Rabin, Staton. 2005. Black Powder. New York: Simon & Schuster.
I read a glowing review of this book, and my daughters had both liked Rabin’s earlier book, Betsy and the Emperor. I started Black Powder with high hopes.
The year is 2010. Fourteen-year-old Langston Davis’s best friend Neely is dead – shot in a gang-related argument. When Langston’s science teacher, Mrs. Centauri, reveals to Langston that she has created a time machine, Langston decides to alter history and stop the invention of the gunpowder that claimed his young friend’s life.
At first blush, this seems to be a very workable premise, but the devil is in the details. Rabin goes off on too many tangents, and the entire work becomes muddled. The concept of a sci-fi, historical fiction novel is a good one; however it pairs awkwardly when conjoined with realistic fiction and humor – particularly when the subject is gun violence. The trite, the hackneyed, and the stereotypical all make appearances in Black Powder.
When Langston revisits Lincoln’s assassination, he inexplicably has no idea what is about to occur, even though he is in Ford’s Theater looking at the presidential box during the premier of Our American Cousin. He looks through his telescope, and thinks, “Holy moly! It was like looking at the face on a five-dollar bill come to life. Abraham Lincoln!”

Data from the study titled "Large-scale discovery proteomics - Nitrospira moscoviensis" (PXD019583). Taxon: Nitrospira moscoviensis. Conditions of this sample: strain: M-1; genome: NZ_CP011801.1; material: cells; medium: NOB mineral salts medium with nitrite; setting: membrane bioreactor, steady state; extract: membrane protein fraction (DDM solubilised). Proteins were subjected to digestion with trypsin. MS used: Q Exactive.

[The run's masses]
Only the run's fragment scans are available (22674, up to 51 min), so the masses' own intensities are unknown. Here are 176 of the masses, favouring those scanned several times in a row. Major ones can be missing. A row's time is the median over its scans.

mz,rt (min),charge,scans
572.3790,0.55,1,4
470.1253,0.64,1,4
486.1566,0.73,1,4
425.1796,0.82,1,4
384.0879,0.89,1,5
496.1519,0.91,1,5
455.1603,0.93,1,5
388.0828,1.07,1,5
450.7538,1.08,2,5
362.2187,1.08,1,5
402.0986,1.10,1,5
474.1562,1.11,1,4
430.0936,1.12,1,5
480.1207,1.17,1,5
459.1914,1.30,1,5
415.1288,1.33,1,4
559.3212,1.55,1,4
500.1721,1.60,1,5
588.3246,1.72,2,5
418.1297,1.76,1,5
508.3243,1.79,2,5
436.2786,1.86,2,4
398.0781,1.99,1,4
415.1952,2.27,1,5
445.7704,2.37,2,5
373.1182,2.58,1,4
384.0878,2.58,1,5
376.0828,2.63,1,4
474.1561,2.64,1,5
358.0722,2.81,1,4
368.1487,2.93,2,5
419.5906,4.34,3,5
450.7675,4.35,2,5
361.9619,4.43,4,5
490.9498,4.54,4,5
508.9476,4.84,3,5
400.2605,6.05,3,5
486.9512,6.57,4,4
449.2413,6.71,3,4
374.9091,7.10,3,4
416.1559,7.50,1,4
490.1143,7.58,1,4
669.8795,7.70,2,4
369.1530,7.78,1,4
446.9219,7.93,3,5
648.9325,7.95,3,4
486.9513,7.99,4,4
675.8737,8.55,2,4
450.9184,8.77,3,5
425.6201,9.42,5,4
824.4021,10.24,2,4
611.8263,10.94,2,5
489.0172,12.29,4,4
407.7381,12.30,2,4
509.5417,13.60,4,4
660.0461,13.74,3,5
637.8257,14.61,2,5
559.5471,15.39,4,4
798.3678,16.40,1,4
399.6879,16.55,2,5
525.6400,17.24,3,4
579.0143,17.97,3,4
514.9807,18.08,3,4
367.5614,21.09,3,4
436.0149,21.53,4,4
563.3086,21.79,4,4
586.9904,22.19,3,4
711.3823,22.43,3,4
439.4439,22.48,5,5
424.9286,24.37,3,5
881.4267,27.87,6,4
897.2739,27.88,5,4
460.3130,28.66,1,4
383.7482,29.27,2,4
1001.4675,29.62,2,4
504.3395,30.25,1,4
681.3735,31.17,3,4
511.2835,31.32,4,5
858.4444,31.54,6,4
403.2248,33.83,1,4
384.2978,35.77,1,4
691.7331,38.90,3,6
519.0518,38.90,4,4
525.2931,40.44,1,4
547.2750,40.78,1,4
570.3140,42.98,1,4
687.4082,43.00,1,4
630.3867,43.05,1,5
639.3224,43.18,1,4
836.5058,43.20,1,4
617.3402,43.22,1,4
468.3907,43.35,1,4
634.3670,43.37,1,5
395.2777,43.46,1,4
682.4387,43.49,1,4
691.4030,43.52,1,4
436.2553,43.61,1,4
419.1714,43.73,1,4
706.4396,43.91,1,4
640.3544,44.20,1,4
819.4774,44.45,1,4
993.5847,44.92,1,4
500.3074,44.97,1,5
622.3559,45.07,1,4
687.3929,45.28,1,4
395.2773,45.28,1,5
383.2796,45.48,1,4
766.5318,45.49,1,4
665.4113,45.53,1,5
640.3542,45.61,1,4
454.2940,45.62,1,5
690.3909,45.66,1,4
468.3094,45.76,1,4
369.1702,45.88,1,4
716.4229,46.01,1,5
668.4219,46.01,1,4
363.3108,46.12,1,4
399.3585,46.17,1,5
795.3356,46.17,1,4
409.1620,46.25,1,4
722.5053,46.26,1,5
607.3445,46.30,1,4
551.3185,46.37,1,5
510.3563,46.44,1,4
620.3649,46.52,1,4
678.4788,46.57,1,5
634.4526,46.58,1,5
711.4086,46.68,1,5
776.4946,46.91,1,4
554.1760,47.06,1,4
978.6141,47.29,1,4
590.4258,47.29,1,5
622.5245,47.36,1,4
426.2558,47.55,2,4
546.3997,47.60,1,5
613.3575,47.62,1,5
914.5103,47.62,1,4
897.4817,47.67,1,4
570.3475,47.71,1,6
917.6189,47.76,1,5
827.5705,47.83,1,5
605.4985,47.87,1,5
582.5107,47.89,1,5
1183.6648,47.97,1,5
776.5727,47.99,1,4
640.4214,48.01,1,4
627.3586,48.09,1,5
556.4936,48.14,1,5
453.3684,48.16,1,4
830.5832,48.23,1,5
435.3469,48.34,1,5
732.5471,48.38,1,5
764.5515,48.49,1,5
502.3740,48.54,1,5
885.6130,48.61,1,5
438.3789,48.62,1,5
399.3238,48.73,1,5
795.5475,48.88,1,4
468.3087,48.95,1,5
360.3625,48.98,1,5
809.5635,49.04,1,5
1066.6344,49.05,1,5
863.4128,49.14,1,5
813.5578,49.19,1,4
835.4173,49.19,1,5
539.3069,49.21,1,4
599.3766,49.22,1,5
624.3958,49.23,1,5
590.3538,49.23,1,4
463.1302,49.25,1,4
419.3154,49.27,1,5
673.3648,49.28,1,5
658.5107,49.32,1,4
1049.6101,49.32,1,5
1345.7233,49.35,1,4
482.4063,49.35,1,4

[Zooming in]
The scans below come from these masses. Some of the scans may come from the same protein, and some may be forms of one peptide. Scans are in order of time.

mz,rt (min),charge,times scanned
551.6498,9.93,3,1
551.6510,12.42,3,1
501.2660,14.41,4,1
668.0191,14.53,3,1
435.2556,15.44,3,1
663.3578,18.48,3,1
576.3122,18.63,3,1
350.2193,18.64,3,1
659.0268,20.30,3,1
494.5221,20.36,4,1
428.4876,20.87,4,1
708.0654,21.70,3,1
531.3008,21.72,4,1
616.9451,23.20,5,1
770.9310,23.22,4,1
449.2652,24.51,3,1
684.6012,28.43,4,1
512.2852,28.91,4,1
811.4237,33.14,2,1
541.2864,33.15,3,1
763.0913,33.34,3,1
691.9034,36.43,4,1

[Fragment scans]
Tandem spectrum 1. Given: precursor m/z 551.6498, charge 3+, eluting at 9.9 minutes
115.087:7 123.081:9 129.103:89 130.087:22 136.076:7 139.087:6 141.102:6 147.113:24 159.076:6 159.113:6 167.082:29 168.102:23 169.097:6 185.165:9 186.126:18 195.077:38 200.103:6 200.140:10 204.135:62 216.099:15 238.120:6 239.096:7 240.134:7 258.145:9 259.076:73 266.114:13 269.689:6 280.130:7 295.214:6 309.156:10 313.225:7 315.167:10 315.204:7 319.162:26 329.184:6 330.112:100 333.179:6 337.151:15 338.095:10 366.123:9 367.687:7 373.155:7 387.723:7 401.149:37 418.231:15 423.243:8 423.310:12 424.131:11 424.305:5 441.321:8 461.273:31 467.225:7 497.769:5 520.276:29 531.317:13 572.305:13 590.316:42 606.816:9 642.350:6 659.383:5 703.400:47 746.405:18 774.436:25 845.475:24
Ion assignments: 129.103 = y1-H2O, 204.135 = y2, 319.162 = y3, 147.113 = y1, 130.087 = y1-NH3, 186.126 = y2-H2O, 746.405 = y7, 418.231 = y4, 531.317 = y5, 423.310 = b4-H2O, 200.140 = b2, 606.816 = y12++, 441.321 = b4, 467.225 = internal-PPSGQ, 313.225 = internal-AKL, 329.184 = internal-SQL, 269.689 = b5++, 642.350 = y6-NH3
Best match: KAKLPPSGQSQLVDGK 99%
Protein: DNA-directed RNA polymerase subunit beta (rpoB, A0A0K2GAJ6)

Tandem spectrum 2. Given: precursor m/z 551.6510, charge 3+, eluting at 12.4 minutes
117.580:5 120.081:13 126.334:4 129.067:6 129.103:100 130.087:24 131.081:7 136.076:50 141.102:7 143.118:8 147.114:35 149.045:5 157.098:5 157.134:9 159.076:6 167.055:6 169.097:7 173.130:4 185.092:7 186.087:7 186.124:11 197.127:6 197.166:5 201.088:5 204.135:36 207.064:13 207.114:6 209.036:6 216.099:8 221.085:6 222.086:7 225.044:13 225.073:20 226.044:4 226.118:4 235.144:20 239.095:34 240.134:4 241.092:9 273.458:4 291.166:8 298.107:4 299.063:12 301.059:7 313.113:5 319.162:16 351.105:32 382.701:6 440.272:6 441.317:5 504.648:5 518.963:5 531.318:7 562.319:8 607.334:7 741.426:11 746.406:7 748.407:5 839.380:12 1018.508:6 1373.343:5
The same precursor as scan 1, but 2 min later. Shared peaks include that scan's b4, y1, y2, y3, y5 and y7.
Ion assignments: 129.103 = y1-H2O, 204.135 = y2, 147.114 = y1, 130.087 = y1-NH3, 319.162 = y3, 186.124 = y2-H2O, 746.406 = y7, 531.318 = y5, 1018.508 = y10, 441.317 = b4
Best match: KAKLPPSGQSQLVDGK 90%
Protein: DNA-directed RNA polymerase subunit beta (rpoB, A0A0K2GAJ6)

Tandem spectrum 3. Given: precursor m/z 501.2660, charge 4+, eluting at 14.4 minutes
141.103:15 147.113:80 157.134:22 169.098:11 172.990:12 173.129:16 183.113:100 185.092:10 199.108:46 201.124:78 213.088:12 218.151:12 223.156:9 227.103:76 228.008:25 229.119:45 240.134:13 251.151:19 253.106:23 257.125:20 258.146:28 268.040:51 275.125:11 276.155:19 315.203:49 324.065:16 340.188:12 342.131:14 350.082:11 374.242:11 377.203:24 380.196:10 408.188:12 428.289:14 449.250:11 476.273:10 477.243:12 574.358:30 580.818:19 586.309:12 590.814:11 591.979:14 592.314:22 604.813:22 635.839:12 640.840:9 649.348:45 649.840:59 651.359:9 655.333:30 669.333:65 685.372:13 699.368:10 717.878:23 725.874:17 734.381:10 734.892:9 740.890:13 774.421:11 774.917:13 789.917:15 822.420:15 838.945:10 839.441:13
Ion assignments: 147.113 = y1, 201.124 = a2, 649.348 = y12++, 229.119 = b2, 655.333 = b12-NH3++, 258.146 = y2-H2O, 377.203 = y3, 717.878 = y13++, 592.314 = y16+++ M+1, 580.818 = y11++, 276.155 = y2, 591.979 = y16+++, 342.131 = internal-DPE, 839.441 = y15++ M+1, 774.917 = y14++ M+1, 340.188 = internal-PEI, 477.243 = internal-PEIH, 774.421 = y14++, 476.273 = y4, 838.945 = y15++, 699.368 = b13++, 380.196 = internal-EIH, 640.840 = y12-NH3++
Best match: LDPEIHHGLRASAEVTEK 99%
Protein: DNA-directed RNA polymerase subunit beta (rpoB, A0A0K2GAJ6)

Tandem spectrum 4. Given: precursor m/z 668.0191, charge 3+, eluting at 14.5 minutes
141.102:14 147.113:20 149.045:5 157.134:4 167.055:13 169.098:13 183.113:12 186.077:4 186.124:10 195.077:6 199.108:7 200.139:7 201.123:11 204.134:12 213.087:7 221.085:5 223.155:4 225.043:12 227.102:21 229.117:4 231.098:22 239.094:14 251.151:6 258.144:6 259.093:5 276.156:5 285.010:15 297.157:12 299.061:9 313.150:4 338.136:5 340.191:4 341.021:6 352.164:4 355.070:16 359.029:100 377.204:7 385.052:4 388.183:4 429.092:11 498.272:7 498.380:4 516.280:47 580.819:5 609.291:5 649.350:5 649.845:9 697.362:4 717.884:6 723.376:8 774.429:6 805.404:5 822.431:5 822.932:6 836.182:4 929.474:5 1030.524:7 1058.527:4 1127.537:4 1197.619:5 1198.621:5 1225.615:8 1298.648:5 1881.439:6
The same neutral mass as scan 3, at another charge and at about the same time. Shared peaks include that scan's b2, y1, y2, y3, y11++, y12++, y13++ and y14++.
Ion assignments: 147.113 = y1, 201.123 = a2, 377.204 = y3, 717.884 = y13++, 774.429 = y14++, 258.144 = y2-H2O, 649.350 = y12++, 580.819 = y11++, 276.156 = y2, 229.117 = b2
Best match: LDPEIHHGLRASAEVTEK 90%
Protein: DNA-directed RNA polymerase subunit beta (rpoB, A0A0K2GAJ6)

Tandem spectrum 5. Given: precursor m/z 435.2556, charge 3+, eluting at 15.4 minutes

In traveling to and from the time machine, Langston frequently catches a ride with Mrs. Centauri’s milkman, who drives psychedelic green and orange milk truck and makes clichéd comments such as, “Out of sight! That really blows my mind, man,”
There is also the medieval Jewish milkman, “So? You couldn’t maybe have chosen the daytime for this little visit? … You got a sudden yen for milk? Come in – we’ll nosh, we’ll schmooze.”
These attempts at humor mesh clumsily with the more serious story of Dr. Bacon’s experiments, his persecution by the Church, and life in medieval England; or the grim details of violence-plagued gang life in South Central Los Angeles.
The historical aspect of the story has problems as well. Rabin plays fast and loose with history, although this is certainly a writer’s prerogative. Much of the history that is included is unsubstantiated. In Black Powder, Marco Polo sends a postcard relaying his intent to introduce pasta to Italy upon his return from the East. Langston later runs into a scene from the Braveheart movie. The Scots win the encounter because Langston convinces the Brits to chase after the Holy Grail, which Langston notes, is the cup that Jesus used on the eve of his death. To her credit, Rabin does offer numerous explanations for historical inaccuracies in her Author’s Note, but she does not correct either of these questionable historical interpretations. Readers who skip the Author’s Note may not realize that Roger Bacon did not actually “discover” gunpowder, that Pope Clement IX was not murdered, or that it would have been impossible to travel from England to Paris in a single medieval day.
The intent of Black Powder is admirable, to call attention to the gun violence plaguing our society. One of the more chilling facts in Rabin’s author’s note is the following:
“The rate of firearms-related death in the U.S. among children under the age of fifteen is nearly a dozen times higher than it is in twenty-five other industrialized nations combined.” If Black Powder is able to spur teens to action on this crisis, then it is a worthwhile endeavor. I would not, however, suggest this book to a sophisticated YA reader or a history buff, such as myself. I will ask my daughter to read it and see what she thinks.